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    Default Re: Andrew Marlin's Pick

    Quote Originally Posted by gtani7 View Post
    at 31:13 and other spots there's closeups that do show a pretty small pick https://www.youtube.com/watch?v=wqWBth_rLgw

    I have a lot of these picks for 6 string guitar , i've tried them for mandolin and other instruments, they give different tone. This is one i have trouble holding onto, it's so small https://www.stringsbymail.com/dandre...ick-18801.html

    I use metal finger and thumbpicks a lot also but those don't work so well on mandolin.
    gtani7, I appreciate the ideas! I went to that link and think that those teardrop picks might be worth a try. Thanks!
    2017 Collings MT (Gloss Top, Ivory Top Binding, Wide Nut)
    1999 Ratliff R-5 (F-5 Model)
    Two Old Gibson A Mandolins passed down through my wife's family. These are the mandolins that got me started on mandolin in 1982. Then I didn't touch it again until 2013.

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    Registered User lflngpicker's Avatar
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    Default Re: Andrew Marlin's Pick

    onassis, Very interesting thoughts! Thanks for the reply. I agree that the large triangle makes a lot of sense. My best sound and fluid play experiences may have come from my Blue Chip CT55 though I have wondered if I should have bought the rounded rather than beveled right handed version. This is a helpful discussion. I have way too many picks and need to practice so much more! LOL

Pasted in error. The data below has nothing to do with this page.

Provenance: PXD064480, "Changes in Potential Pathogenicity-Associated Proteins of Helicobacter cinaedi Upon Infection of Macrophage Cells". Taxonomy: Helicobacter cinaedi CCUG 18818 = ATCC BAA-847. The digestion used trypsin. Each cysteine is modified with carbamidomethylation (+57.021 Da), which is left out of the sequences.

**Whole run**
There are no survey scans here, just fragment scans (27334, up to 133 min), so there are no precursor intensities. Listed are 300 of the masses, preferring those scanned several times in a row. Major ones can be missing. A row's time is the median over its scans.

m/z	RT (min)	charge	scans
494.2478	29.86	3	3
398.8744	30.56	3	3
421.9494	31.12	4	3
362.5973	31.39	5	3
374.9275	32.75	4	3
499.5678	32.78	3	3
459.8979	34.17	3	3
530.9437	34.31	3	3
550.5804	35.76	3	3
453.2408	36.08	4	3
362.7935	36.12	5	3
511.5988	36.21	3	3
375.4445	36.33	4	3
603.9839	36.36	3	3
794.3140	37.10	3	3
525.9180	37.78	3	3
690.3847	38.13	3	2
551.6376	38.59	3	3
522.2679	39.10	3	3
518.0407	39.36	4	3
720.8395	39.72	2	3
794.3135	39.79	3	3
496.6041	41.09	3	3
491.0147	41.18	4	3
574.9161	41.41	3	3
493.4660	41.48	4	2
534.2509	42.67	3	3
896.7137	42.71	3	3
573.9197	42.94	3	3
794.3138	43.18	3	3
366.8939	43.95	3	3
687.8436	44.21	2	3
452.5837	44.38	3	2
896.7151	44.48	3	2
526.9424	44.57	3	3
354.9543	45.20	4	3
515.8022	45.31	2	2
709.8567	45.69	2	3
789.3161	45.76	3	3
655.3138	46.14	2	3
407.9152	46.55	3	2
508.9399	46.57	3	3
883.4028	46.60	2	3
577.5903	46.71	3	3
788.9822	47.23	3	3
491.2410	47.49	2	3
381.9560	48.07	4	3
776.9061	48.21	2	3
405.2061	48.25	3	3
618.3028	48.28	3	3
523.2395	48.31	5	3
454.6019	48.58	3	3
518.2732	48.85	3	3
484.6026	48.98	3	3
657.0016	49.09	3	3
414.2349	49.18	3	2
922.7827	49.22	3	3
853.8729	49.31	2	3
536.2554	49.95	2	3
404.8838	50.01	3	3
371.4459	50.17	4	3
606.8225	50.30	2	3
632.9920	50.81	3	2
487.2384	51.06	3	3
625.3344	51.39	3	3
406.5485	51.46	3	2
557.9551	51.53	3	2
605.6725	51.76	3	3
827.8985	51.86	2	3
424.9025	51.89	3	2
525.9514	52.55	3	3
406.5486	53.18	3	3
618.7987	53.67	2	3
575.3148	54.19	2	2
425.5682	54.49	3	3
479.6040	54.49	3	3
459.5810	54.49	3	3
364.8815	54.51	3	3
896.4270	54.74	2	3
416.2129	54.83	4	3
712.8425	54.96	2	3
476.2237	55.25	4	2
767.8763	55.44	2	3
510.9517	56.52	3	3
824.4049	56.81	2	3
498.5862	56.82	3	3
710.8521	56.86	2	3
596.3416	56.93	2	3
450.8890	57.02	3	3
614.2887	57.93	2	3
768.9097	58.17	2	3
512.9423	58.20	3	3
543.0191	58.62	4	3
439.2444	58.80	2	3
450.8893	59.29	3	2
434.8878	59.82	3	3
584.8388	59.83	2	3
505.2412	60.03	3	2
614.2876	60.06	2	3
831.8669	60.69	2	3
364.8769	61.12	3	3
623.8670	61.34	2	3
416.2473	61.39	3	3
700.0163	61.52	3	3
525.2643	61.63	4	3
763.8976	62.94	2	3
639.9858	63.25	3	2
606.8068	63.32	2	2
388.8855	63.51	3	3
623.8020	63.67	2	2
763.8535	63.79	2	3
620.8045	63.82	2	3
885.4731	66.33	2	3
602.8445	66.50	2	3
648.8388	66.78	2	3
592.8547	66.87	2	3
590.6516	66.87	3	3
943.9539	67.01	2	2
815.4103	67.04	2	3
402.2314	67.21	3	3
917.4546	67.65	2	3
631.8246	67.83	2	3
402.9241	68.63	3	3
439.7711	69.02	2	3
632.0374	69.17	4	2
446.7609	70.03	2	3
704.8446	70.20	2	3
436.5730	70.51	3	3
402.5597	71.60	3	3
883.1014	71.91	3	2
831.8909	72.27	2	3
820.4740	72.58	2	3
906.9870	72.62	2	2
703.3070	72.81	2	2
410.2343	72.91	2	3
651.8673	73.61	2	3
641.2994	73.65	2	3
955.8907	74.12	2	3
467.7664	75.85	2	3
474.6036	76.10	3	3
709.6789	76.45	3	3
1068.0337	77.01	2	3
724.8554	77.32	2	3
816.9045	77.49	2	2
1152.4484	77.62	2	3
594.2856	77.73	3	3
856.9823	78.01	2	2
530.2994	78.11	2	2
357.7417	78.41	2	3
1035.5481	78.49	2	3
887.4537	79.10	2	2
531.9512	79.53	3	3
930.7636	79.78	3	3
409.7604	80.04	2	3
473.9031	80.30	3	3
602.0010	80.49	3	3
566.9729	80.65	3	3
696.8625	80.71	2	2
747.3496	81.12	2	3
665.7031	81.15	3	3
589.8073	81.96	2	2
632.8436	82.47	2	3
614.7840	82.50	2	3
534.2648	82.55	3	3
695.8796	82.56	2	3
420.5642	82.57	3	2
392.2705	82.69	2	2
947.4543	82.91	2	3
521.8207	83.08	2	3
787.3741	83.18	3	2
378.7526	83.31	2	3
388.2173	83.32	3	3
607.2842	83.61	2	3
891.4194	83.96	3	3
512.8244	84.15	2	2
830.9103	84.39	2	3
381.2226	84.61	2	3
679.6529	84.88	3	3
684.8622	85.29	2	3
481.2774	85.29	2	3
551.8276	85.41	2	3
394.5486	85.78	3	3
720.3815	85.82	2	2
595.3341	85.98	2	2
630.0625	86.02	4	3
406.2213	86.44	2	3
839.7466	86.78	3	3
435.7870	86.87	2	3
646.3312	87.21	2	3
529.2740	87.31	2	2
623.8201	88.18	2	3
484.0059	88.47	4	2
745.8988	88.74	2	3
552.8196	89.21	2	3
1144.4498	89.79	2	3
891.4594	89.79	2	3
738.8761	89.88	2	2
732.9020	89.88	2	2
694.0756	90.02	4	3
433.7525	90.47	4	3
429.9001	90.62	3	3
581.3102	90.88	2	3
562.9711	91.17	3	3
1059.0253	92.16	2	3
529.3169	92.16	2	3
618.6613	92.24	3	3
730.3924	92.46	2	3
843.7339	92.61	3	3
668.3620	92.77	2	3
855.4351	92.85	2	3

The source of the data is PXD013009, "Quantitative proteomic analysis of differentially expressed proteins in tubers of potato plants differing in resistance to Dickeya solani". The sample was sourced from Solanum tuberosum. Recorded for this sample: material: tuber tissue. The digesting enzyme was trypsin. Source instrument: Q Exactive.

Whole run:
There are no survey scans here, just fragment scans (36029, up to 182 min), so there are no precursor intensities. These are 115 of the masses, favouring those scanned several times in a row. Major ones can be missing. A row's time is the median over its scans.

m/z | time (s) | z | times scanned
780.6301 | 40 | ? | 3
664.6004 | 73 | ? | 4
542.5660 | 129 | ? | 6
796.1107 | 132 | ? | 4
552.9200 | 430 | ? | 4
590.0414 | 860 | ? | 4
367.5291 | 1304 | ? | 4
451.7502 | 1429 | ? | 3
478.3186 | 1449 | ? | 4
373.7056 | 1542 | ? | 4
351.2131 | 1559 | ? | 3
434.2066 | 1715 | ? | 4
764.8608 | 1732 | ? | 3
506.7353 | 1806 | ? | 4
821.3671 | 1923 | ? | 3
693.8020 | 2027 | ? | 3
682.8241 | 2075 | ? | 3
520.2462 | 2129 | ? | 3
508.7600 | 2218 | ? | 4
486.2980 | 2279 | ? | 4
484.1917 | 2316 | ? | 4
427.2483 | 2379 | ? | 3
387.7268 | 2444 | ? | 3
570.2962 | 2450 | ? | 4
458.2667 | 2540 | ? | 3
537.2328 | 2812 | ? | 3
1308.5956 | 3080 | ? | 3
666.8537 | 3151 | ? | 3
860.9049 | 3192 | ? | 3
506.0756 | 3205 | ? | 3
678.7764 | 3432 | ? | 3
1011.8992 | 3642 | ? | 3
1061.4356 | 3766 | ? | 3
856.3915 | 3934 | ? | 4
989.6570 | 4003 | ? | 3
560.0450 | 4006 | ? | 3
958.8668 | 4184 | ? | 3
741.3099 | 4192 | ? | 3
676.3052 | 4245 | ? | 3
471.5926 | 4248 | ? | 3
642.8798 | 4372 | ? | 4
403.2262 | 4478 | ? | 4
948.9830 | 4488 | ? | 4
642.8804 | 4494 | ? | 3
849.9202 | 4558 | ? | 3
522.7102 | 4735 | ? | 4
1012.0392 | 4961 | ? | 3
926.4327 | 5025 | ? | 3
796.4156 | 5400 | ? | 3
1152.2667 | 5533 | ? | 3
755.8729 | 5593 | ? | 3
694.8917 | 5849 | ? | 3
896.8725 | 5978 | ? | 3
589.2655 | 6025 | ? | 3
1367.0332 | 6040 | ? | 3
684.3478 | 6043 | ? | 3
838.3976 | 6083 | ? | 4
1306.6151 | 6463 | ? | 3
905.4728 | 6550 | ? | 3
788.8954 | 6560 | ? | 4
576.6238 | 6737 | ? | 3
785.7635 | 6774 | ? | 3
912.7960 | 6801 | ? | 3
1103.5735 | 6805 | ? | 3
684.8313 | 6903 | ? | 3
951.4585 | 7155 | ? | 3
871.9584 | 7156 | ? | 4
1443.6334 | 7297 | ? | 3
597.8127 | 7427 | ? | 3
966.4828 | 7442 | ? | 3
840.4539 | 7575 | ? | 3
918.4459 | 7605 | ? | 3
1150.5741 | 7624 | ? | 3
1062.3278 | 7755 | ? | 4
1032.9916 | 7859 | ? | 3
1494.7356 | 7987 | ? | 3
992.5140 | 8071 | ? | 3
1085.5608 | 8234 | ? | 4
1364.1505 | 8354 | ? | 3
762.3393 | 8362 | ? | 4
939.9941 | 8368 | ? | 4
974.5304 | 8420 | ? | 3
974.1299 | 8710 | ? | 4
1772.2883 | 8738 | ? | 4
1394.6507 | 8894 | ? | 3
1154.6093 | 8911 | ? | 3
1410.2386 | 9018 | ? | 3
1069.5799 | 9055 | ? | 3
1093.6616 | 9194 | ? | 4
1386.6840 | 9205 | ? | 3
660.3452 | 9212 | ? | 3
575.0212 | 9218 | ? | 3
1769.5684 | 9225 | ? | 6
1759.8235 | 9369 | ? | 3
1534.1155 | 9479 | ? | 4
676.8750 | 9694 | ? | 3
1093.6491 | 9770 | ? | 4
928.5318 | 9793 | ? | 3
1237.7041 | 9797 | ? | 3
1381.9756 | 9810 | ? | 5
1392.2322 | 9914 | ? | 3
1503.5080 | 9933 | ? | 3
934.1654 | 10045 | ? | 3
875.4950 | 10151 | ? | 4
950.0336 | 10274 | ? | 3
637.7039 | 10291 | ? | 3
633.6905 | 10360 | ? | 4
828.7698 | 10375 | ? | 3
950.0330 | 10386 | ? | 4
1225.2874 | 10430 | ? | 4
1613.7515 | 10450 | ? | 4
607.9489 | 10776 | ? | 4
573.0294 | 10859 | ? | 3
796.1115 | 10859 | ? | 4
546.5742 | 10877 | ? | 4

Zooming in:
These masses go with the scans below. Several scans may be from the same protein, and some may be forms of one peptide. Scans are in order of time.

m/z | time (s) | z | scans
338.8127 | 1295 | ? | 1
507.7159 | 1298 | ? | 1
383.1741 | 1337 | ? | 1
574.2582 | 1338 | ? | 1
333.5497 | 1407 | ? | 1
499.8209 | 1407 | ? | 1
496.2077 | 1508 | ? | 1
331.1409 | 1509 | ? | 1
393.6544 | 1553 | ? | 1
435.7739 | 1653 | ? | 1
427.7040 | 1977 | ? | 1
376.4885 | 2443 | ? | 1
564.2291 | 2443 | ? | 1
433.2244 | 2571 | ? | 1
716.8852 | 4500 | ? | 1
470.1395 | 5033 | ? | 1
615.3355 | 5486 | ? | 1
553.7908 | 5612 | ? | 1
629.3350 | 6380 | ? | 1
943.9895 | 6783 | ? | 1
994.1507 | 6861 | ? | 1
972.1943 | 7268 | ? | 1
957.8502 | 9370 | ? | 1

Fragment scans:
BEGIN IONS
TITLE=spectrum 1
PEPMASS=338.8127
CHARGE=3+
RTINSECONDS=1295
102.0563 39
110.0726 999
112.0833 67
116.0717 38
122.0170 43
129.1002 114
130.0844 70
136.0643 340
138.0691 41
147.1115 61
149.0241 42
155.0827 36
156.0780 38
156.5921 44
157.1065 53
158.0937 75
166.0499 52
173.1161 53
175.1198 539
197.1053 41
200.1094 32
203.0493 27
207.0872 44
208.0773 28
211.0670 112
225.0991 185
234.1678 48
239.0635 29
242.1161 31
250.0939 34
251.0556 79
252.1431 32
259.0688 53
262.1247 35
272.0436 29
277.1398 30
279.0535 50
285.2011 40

2017 Collings MT (Gloss Top, Ivory Top Binding, Wide Nut)
    1999 Ratliff R-5 (F-5 Model)
    Two Old Gibson A Mandolins passed down through my wife's family. These are the mandolins that got me started on mandolin in 1982. Then I didn't touch it again until 2013.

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    Registered User lflngpicker's Avatar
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    Default Re: Andrew Marlin's Pick

    Quote Originally Posted by gtani7 View Post
    at 31:13 and other spots there's closeups that do show a pretty small pick https://www.youtube.com/watch?v=wqWBth_rLgw

    I have a lot of these picks for 6 string guitar , i've tried them for mandolin and other instruments, they give different tone. This is one i have trouble holding onto, it's so small https://www.stringsbymail.com/dandre...ick-18801.html

    I use metal finger and thumbpicks a lot also but those don't work so well on mandolin.
    At 33:13, as you indicated, that pick does look fairly small. Going up the neck is definitely a technique he uses, also. Interesting! Thanks for the vids.
    2017 Collings MT (Gloss Top, Ivory Top Binding, Wide Nut)
    1999 Ratliff R-5 (F-5 Model)
    Two Old Gibson A Mandolins passed down through my wife's family. These are the mandolins that got me started on mandolin in 1982. Then I didn't touch it again until 2013.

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    Default Re: Andrew Marlin's Pick

    Not sure what Andrew is playing with these days, but heís killiní it. Iím a CT-55/Wegen TF-140 guy. Iíve tried rounded (Golden Gate and Primetone Dawg) shapes and struggle to get tone/volume with them. I picked up some pointier Jazz shaped picks on a whim that are good picks, but I just prefer the larger triangles. My old guitar teacher played with nothing but the smaller jazz shaped picks. Canít recall now if he used nylon or Dunlop Tortex, but he preferred them to the BC Jazz pick I gave him for Christmas one year. (Of course, he appreciated the thought behind the BC, but he always played his old stand bys)...

    I picked up a BC TAD 60 3R a couple of weeks ago as I was consigning some mandos, and itís OK, but so far I still prefer the point on the CT-55. Giving it some time, though...
    Chuck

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    not a donut Kevin Winn's Avatar